Why nurses are quitting the profession to go and work in restaurants instead

Why nurses are quitting the profession to go and work in restaurants instead

Nurses are quitting the profession to go and work in restaurants instead, an MP has revealed.

Birmingham Edgbaston MP Preet Kaur Gill (Lab) said pay cuts and a heavy workload were driving nurses to quit.

And the result is a shortage of staff in hospitals.

She was speaking in a House of Commons debate as a number of MPs demanded pay rises for public sector workers.

Pay for many public sector staff was frozen between 2010 and 2012 and then increased by just 1% a year after that, which was a cut in real terms while inflation was higher than 1%.

Chancellor Phillip Hammond suggested in his Budget statement last month that the pay cap would be scrapped, although future pay rises have not yet been announced.

Ms Gill said: “Kayleigh, one of my constituents, wrote to me outlining her concerns. A newly qualified nurse, she loves her job and is passionate about delivering patient care, yet she finds herself questioning her decision to join the profession.

“She has spoken to colleagues who have been forced to seek a second job to feed their children. She has watched nurses leaving their jobs for low-skilled jobs in restaurants as the stress of being a nurse has become too much.”

Ms Gill said The result was a shortage of staff, and she highlighted a study by the Institute for Public Policy Research which found in December 2016 there were an estimated 40,000 nursing vacancies in England, a vacancy rate of 11.1%, and 12,000 vacancies for healthcare support workers.



Edgbaston MP Preet Kaur Gill

“If we cannot recruit the nurses, teachers and local government workers we need to provide the crucial local services that our constituents rely on, the very fabric of our society is at risk.”

The MP said many workers were willing to accept pay freezes immediately after the banking crisis but they were suffering because they hadn’t had a decent pay rise for seven years.

“There is still no end in sight for millions of workers, many of whom are low paid and struggling to make ends meet.

“When the pay restraints were first introduced, workers like me were understandably not best pleased, but many grudgingly accepted them. Not in their wildest dreams – or should I say nightmares? – could they have foreseen that, seven years later, such conditions would still be forced upon them.”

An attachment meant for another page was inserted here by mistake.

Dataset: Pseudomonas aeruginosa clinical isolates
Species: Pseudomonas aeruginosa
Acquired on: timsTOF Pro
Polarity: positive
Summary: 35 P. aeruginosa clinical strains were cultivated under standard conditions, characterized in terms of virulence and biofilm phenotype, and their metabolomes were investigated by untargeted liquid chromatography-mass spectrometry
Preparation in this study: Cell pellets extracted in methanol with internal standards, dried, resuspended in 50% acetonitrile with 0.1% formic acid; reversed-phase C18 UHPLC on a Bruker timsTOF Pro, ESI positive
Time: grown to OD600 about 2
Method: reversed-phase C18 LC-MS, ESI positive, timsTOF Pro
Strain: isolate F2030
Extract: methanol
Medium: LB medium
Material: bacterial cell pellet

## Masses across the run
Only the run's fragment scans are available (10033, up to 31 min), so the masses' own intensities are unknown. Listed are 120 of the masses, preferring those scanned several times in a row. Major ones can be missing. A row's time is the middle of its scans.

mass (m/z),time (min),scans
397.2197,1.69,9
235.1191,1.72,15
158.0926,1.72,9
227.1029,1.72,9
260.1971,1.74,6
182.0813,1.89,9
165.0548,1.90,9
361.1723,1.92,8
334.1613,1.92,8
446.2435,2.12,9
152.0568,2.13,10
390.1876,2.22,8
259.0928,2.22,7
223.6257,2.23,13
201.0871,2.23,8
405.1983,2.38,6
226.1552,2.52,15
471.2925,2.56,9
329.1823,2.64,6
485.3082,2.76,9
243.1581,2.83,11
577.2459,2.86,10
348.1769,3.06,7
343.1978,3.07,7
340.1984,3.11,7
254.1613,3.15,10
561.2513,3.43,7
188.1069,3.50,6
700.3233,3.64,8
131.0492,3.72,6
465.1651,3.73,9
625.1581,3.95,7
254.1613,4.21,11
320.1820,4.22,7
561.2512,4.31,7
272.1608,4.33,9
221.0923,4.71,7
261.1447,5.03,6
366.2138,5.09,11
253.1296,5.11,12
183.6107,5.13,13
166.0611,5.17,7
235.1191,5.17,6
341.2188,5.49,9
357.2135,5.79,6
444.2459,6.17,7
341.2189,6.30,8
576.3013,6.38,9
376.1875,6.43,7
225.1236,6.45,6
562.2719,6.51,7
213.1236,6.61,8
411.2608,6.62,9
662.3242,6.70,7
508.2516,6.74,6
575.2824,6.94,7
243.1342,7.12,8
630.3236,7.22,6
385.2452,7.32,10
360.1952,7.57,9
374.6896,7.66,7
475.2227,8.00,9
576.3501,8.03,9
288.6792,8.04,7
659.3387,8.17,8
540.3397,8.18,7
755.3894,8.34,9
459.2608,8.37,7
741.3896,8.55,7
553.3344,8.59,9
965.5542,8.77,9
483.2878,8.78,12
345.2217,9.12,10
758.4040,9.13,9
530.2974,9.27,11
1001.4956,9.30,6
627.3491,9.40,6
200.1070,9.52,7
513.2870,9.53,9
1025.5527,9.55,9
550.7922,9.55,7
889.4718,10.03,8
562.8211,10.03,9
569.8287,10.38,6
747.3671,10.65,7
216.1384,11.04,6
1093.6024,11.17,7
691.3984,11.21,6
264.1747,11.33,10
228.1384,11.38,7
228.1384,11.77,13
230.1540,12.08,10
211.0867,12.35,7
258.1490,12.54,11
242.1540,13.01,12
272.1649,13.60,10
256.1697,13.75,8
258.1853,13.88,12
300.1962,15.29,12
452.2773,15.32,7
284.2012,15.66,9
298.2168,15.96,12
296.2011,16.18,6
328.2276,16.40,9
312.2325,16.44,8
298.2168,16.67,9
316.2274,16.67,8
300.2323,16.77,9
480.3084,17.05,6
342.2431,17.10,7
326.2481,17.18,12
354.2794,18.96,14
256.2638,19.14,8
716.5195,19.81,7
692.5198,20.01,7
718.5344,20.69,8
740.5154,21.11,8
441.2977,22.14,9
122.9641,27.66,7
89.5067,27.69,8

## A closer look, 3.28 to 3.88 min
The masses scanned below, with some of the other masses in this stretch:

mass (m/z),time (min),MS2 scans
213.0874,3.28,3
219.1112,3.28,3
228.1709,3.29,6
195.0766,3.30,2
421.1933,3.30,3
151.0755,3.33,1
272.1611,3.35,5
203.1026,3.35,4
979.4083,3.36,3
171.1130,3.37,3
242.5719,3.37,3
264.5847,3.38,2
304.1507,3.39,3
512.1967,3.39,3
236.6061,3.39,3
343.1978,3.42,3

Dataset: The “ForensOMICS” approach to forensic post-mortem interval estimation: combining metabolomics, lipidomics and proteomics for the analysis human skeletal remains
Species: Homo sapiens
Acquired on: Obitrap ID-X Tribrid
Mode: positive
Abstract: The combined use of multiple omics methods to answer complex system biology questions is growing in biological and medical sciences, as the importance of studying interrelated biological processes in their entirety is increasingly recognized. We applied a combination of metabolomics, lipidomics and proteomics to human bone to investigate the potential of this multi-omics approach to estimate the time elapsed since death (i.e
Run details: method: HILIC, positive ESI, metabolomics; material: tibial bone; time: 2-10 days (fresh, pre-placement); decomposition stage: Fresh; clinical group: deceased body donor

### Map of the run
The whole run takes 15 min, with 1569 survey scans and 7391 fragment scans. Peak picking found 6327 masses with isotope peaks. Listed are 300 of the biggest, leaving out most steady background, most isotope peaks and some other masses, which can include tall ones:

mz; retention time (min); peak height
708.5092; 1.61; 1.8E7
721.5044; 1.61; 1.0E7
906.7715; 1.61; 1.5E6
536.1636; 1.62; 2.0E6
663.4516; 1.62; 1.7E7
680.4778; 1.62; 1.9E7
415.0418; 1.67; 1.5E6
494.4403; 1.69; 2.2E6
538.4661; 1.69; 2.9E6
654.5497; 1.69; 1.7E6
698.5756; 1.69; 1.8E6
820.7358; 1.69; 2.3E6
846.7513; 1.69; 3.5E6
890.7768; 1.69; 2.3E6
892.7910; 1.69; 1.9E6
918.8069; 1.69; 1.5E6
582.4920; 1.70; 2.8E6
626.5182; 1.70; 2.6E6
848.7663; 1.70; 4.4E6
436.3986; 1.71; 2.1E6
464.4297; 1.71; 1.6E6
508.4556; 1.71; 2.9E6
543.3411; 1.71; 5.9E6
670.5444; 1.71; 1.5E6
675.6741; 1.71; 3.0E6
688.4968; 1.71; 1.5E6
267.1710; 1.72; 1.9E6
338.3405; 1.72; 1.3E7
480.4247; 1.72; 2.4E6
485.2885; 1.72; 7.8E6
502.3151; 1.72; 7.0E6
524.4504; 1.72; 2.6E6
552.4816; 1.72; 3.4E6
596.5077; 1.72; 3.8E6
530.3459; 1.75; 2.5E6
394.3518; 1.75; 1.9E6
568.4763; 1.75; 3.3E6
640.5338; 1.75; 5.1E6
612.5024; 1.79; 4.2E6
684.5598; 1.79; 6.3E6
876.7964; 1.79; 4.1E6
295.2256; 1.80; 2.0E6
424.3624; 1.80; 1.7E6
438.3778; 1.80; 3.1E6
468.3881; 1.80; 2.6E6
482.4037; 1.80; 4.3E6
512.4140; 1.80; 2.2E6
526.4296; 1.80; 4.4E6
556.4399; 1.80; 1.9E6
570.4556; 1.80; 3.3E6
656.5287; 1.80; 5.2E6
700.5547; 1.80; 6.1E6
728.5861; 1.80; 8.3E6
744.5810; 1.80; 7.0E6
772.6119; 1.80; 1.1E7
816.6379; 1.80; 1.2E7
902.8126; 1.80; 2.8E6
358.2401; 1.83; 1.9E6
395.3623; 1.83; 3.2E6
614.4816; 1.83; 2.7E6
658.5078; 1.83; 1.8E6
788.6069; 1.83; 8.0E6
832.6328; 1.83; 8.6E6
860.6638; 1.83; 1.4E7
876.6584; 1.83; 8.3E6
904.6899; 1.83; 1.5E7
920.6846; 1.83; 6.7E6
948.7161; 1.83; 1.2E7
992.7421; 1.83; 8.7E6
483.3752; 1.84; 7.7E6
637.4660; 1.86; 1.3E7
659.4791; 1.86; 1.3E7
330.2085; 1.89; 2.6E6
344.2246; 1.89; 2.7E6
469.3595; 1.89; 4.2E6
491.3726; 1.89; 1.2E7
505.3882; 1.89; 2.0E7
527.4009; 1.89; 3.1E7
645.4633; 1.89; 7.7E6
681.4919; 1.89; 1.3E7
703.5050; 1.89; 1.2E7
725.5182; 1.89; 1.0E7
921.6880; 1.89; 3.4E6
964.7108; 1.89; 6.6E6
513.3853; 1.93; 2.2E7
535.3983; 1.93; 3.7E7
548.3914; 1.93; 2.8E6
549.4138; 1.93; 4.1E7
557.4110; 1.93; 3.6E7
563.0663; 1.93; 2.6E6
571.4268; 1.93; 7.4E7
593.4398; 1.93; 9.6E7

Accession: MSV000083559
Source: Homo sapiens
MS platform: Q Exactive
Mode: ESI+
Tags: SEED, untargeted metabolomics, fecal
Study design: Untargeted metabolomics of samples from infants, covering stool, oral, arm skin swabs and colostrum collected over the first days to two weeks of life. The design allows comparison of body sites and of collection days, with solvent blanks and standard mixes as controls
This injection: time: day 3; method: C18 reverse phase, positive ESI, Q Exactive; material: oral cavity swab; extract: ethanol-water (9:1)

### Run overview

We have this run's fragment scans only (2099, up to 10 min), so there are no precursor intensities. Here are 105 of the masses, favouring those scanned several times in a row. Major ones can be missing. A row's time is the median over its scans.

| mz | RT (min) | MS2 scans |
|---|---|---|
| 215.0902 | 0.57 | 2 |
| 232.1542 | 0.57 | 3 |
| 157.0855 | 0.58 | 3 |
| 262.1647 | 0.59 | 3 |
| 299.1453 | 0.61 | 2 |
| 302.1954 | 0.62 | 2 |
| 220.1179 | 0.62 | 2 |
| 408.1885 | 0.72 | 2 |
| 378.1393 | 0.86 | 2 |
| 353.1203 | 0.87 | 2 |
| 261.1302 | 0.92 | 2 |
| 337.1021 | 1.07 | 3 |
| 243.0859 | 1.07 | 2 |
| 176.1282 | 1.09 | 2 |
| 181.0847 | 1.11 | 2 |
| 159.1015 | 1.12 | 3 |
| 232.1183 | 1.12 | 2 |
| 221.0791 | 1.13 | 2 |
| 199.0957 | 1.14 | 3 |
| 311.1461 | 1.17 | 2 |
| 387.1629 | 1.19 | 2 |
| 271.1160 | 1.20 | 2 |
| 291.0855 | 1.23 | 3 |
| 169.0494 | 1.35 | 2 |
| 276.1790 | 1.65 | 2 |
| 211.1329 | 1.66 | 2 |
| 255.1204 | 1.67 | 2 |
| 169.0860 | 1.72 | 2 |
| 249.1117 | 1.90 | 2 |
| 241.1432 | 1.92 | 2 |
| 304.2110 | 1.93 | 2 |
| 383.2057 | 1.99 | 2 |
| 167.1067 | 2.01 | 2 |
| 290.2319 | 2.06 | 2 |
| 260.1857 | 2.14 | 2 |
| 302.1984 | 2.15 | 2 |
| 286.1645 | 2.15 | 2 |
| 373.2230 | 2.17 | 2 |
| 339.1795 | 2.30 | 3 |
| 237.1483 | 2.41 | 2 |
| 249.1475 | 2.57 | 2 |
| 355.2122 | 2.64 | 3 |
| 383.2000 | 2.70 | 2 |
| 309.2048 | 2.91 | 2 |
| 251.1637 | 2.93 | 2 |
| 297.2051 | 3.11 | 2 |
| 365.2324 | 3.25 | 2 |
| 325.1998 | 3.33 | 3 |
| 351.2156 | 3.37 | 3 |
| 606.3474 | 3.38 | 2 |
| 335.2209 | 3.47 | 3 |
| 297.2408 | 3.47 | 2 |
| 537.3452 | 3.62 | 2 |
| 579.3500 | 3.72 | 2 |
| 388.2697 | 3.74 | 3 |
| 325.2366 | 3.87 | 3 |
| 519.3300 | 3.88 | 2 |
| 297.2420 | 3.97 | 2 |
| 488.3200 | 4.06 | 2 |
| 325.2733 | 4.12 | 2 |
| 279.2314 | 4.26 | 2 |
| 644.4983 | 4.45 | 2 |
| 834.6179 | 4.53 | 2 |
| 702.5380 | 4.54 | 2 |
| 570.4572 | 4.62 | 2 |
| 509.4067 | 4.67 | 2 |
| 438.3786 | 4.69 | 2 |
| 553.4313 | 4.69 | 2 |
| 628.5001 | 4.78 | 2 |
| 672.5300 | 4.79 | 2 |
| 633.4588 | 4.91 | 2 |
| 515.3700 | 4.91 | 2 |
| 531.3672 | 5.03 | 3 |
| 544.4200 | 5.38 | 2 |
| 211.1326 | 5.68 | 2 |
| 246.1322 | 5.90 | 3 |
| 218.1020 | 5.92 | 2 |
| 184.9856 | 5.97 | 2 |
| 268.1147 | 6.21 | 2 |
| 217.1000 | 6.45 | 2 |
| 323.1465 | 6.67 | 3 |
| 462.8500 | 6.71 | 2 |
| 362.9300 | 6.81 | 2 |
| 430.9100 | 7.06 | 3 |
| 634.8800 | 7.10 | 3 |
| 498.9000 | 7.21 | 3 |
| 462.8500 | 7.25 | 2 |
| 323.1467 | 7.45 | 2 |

Wolverhampton South West MP Eleanor Smith (Lab) said she had been a nurse for 40 years but pay cuts meant nurses were struggling to get by.

She said:”I have received a number of emails from constituents highlighting the effect of the public sector pay cap on them. One of my constituents – a single mum of two, who is also a nurse working part-time shifts – has been ​struggling to make ends meet, and Christmas is fast approaching.

“She needs extra money but is unable to do extra work due to childcare costs. The cost of living is increasing, but her wages do not reflect that.”

And she said the pay cuts had led to staff shortages.

“I was approached by a GP on Sunday, who asked me to talk about the fact that he cannot get practice nurses in his surgery because the wages are too low.”



Eleanor Smith MP

Birmingham Erdington MP Jack Dromey (Lab) said funding for pay rises could be found by fighting tax avoidance.

He said: “This is a Britain where we have a Conservative Government that stand back and allow tax dodgers to get away with it, and then the Prime Minister says during the general election campaign to a nurse that there is no such thing as a magic money tree.

“Yes, there is, and they grow on the Cayman Islands, Bermuda and Jersey, helping the wealthy to avoid their responsibility to society.”

Treasury Minister Andrew Jones told MPs that pay rises had been limited as part of efforts to cut the national deficit.

He said: “It is fair to remind the House that in 2010 we inherited the biggest deficit in our peacetime history.

“There was an urgent need to get public spending under some control, and that has been a key ingredient in returning our economy to health. The coalition Government implemented a two-year pay freeze, which has been mentioned several times by Members during the debate, but I remind the Labour party gently that it supported that policy at the time.

“The pay freeze was followed by a series of 1% pay awards for public sector workers.

“In the autumn Budget the Chancellor . . . reconfirmed that under this Conservative Government the policy would end.”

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